Communicating Effectively with Others
Ever heard the expression, “You catch more flies with honey than with vinegar”? What this really means is that if we want others to hear us out, we cannot start the conversation on an offensive or aggressive note. No one wants to go into a situation already feeling like they will have to defend themselves. Instead, they want to know that they will be heard and valued and that how they feel will be respected, not dismissed.
Why would anyone want to come to the table when they know they will be patronized? We cannot be so arrogant as to expect others to actually comply with such an invitation. And so, if we want to genuinely salvage a relationship we must come at it with a willingness to listen, learn, and take at least some of the responsibility. Otherwise it just becomes a call to battle where no one really wins.
Nobody likes to hear that they might have done something inappropriate or offensive. But maintaining an air of ignorance will not solve the problem either. Instead, it will just create more distance. Consequently, if a relationship is worth saving we must be willing to reflect on our own role or else we will isolate ourselves from everyone we care about even further; and that’s a really lonely way to live.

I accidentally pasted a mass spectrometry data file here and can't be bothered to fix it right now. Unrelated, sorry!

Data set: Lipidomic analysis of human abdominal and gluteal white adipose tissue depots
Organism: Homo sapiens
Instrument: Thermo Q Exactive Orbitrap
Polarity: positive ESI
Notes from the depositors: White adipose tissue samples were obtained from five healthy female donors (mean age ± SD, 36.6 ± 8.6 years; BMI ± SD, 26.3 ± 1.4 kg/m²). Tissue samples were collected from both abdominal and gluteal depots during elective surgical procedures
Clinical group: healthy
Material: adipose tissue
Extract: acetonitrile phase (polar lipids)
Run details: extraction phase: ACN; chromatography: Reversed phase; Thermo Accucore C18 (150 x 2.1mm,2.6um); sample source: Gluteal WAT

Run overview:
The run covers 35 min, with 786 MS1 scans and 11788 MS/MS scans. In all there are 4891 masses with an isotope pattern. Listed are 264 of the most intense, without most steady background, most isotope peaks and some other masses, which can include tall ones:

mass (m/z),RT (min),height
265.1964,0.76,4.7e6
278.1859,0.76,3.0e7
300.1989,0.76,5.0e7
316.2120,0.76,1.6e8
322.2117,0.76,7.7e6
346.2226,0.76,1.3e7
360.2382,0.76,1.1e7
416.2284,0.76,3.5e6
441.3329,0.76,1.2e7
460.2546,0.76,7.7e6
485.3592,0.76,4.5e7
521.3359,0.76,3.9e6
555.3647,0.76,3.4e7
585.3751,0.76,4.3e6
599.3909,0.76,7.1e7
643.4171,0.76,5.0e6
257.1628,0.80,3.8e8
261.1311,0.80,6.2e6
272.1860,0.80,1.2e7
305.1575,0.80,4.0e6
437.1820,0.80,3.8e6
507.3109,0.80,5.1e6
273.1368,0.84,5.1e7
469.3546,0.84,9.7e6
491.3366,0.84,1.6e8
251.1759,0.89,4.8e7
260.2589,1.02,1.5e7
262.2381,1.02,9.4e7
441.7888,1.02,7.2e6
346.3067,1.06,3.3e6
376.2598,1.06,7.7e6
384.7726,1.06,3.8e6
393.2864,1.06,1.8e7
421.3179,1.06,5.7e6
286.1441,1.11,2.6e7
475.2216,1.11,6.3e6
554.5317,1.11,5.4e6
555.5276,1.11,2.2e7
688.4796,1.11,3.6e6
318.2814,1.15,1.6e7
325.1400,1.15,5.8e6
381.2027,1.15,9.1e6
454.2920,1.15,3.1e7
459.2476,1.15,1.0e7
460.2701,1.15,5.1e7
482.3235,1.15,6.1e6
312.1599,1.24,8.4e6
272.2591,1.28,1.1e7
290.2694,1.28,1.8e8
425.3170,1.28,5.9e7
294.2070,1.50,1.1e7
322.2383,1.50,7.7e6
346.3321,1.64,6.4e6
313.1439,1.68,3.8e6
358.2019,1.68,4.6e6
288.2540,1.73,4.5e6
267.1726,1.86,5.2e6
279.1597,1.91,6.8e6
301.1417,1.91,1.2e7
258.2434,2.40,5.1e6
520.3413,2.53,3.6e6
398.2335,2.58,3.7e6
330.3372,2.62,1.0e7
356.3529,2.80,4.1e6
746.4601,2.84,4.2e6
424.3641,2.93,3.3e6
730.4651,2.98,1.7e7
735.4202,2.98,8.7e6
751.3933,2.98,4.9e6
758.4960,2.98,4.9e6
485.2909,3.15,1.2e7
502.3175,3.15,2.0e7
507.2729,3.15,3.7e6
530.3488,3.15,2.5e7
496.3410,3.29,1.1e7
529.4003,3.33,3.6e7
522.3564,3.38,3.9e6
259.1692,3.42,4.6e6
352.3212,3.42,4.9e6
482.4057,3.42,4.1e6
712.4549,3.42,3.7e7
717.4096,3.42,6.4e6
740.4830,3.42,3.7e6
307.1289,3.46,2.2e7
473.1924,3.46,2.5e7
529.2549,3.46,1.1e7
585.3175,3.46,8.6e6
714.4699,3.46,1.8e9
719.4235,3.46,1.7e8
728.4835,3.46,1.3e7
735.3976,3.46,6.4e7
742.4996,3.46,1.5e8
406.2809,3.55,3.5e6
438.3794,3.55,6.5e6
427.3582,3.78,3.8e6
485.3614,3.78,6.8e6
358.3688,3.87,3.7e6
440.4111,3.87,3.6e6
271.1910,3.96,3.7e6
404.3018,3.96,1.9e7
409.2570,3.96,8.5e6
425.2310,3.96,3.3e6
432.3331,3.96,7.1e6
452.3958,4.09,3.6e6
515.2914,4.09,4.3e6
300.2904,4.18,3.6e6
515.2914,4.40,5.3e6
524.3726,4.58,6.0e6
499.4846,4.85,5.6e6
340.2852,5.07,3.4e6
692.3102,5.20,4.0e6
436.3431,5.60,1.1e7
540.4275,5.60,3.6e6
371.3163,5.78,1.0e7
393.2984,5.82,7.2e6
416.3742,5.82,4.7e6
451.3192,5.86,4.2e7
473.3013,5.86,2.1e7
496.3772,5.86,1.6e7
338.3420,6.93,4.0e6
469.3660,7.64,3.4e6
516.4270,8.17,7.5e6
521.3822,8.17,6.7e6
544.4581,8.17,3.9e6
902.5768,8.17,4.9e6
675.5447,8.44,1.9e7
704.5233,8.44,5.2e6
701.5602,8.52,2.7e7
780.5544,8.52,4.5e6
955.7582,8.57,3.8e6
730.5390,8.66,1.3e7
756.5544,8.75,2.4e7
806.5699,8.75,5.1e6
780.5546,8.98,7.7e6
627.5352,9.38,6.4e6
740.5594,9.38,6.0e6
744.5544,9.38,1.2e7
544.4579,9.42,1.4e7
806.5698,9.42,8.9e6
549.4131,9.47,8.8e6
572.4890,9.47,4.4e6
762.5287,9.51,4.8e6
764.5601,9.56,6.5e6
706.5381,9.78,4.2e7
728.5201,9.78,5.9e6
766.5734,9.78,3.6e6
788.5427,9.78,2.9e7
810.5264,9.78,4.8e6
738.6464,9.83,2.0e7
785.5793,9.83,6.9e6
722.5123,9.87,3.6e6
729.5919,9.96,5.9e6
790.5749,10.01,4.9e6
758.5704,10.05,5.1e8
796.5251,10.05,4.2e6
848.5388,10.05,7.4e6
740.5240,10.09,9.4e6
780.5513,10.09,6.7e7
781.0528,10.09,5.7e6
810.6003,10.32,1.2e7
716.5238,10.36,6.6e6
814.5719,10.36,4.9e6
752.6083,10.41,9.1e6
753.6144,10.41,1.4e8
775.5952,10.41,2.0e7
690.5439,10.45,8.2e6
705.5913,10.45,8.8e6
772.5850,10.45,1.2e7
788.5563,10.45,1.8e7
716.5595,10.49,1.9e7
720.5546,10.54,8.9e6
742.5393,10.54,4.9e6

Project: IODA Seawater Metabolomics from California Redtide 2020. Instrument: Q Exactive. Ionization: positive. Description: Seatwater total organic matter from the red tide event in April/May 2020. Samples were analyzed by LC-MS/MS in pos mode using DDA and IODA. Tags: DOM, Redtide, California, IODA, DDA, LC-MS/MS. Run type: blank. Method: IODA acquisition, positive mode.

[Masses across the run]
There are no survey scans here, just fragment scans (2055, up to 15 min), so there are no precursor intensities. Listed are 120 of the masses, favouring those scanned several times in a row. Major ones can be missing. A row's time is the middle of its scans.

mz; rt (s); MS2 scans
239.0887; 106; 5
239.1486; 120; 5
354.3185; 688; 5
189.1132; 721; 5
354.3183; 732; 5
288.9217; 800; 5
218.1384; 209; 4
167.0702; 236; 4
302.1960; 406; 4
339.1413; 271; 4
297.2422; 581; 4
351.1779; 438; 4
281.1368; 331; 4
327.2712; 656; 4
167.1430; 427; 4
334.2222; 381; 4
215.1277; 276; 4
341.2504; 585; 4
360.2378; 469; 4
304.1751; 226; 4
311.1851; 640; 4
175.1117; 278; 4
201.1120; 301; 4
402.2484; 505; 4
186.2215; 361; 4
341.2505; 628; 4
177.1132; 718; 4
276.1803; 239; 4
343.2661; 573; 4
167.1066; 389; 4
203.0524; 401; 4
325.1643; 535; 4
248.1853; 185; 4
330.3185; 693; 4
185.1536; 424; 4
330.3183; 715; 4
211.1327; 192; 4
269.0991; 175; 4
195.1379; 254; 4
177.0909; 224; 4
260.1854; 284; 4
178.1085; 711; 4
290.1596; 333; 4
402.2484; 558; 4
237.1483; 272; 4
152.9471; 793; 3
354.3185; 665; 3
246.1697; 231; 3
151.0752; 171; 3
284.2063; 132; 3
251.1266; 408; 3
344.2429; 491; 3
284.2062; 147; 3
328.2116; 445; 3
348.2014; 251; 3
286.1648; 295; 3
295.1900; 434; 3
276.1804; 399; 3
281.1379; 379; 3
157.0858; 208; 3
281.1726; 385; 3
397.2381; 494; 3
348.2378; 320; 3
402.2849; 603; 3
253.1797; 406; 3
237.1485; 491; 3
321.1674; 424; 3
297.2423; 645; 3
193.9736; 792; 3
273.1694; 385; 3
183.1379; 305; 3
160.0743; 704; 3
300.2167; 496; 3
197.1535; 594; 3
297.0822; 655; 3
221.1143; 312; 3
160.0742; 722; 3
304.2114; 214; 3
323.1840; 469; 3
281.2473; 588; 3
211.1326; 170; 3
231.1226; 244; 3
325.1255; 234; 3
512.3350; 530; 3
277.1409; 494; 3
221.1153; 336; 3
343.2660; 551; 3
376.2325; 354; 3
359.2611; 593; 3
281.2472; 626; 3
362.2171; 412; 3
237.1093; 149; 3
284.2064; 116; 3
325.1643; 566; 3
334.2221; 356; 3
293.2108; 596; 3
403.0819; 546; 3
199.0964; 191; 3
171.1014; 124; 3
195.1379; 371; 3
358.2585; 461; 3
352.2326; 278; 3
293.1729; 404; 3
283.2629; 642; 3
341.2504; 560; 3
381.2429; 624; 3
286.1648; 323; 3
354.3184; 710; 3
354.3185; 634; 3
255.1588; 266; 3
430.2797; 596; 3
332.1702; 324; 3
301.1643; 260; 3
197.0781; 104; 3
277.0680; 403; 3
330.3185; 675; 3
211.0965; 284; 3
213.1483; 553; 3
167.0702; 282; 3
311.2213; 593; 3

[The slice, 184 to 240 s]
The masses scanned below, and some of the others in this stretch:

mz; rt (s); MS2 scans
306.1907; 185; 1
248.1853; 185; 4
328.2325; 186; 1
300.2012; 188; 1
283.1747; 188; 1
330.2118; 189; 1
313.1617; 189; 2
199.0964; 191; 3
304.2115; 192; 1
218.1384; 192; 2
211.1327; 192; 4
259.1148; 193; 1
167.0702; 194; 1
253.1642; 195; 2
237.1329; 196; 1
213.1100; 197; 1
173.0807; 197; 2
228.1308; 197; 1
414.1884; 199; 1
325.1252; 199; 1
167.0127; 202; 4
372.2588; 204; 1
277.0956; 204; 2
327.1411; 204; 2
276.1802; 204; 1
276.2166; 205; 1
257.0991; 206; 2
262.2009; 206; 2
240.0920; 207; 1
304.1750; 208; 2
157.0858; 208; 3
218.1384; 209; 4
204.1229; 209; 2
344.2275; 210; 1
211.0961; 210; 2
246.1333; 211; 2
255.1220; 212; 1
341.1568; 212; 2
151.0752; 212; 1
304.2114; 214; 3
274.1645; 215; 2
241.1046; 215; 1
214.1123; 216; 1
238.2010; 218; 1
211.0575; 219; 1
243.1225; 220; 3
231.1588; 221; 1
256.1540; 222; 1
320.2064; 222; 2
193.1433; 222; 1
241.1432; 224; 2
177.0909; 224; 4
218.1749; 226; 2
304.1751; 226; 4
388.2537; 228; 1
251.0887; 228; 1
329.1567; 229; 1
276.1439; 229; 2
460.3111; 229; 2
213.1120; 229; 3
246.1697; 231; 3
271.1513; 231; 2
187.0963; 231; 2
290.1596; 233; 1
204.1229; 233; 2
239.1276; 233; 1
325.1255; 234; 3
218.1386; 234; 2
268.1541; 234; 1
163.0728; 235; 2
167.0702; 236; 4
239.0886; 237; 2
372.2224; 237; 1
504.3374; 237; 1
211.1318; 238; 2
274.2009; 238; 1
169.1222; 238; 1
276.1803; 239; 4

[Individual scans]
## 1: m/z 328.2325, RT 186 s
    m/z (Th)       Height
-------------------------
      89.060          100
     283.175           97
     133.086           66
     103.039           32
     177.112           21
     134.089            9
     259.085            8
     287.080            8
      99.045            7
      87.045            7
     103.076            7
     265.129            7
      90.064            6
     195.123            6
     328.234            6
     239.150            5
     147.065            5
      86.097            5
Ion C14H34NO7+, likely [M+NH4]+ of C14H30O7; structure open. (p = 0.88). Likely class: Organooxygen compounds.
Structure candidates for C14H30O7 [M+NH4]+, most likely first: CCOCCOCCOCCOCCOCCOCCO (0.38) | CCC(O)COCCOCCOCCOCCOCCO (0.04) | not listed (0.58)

The truth is, no one wants to be talked at. When we approach a conflict we must try to come into it with understanding, not confrontation. We might not agree, but to dismiss how another is feeling or to completely reject the way that they perceive events is a sure way to end the conversation fast. If we want others to hear us we must also be willing to listen, for this is what opens up the dialogue. Everyone thinks that they are right, but in order to come to some sort of resolution we each must at least consider that we might have room for improvement. The truth of the matter is, peace can never be achieved without compromise or an empathetic ear.
And so, if we want to bridge and mend fences we must be open to learning from our mistakes, or at least acknowledge that it is possible that we have made some. Otherwise we will be wasting everyone’s time and energy with empty ego arguments. The ego never likes to admit that it is wrong; it is just way too painful and embarrassing. But if we never bend, how will we ever learn, not to mention connect with other people? Being wrong, or even flexible, need not be something to fear. In fact, it shows a great deal of spiritual maturity when we can admit to the possibility that we might have something to learn.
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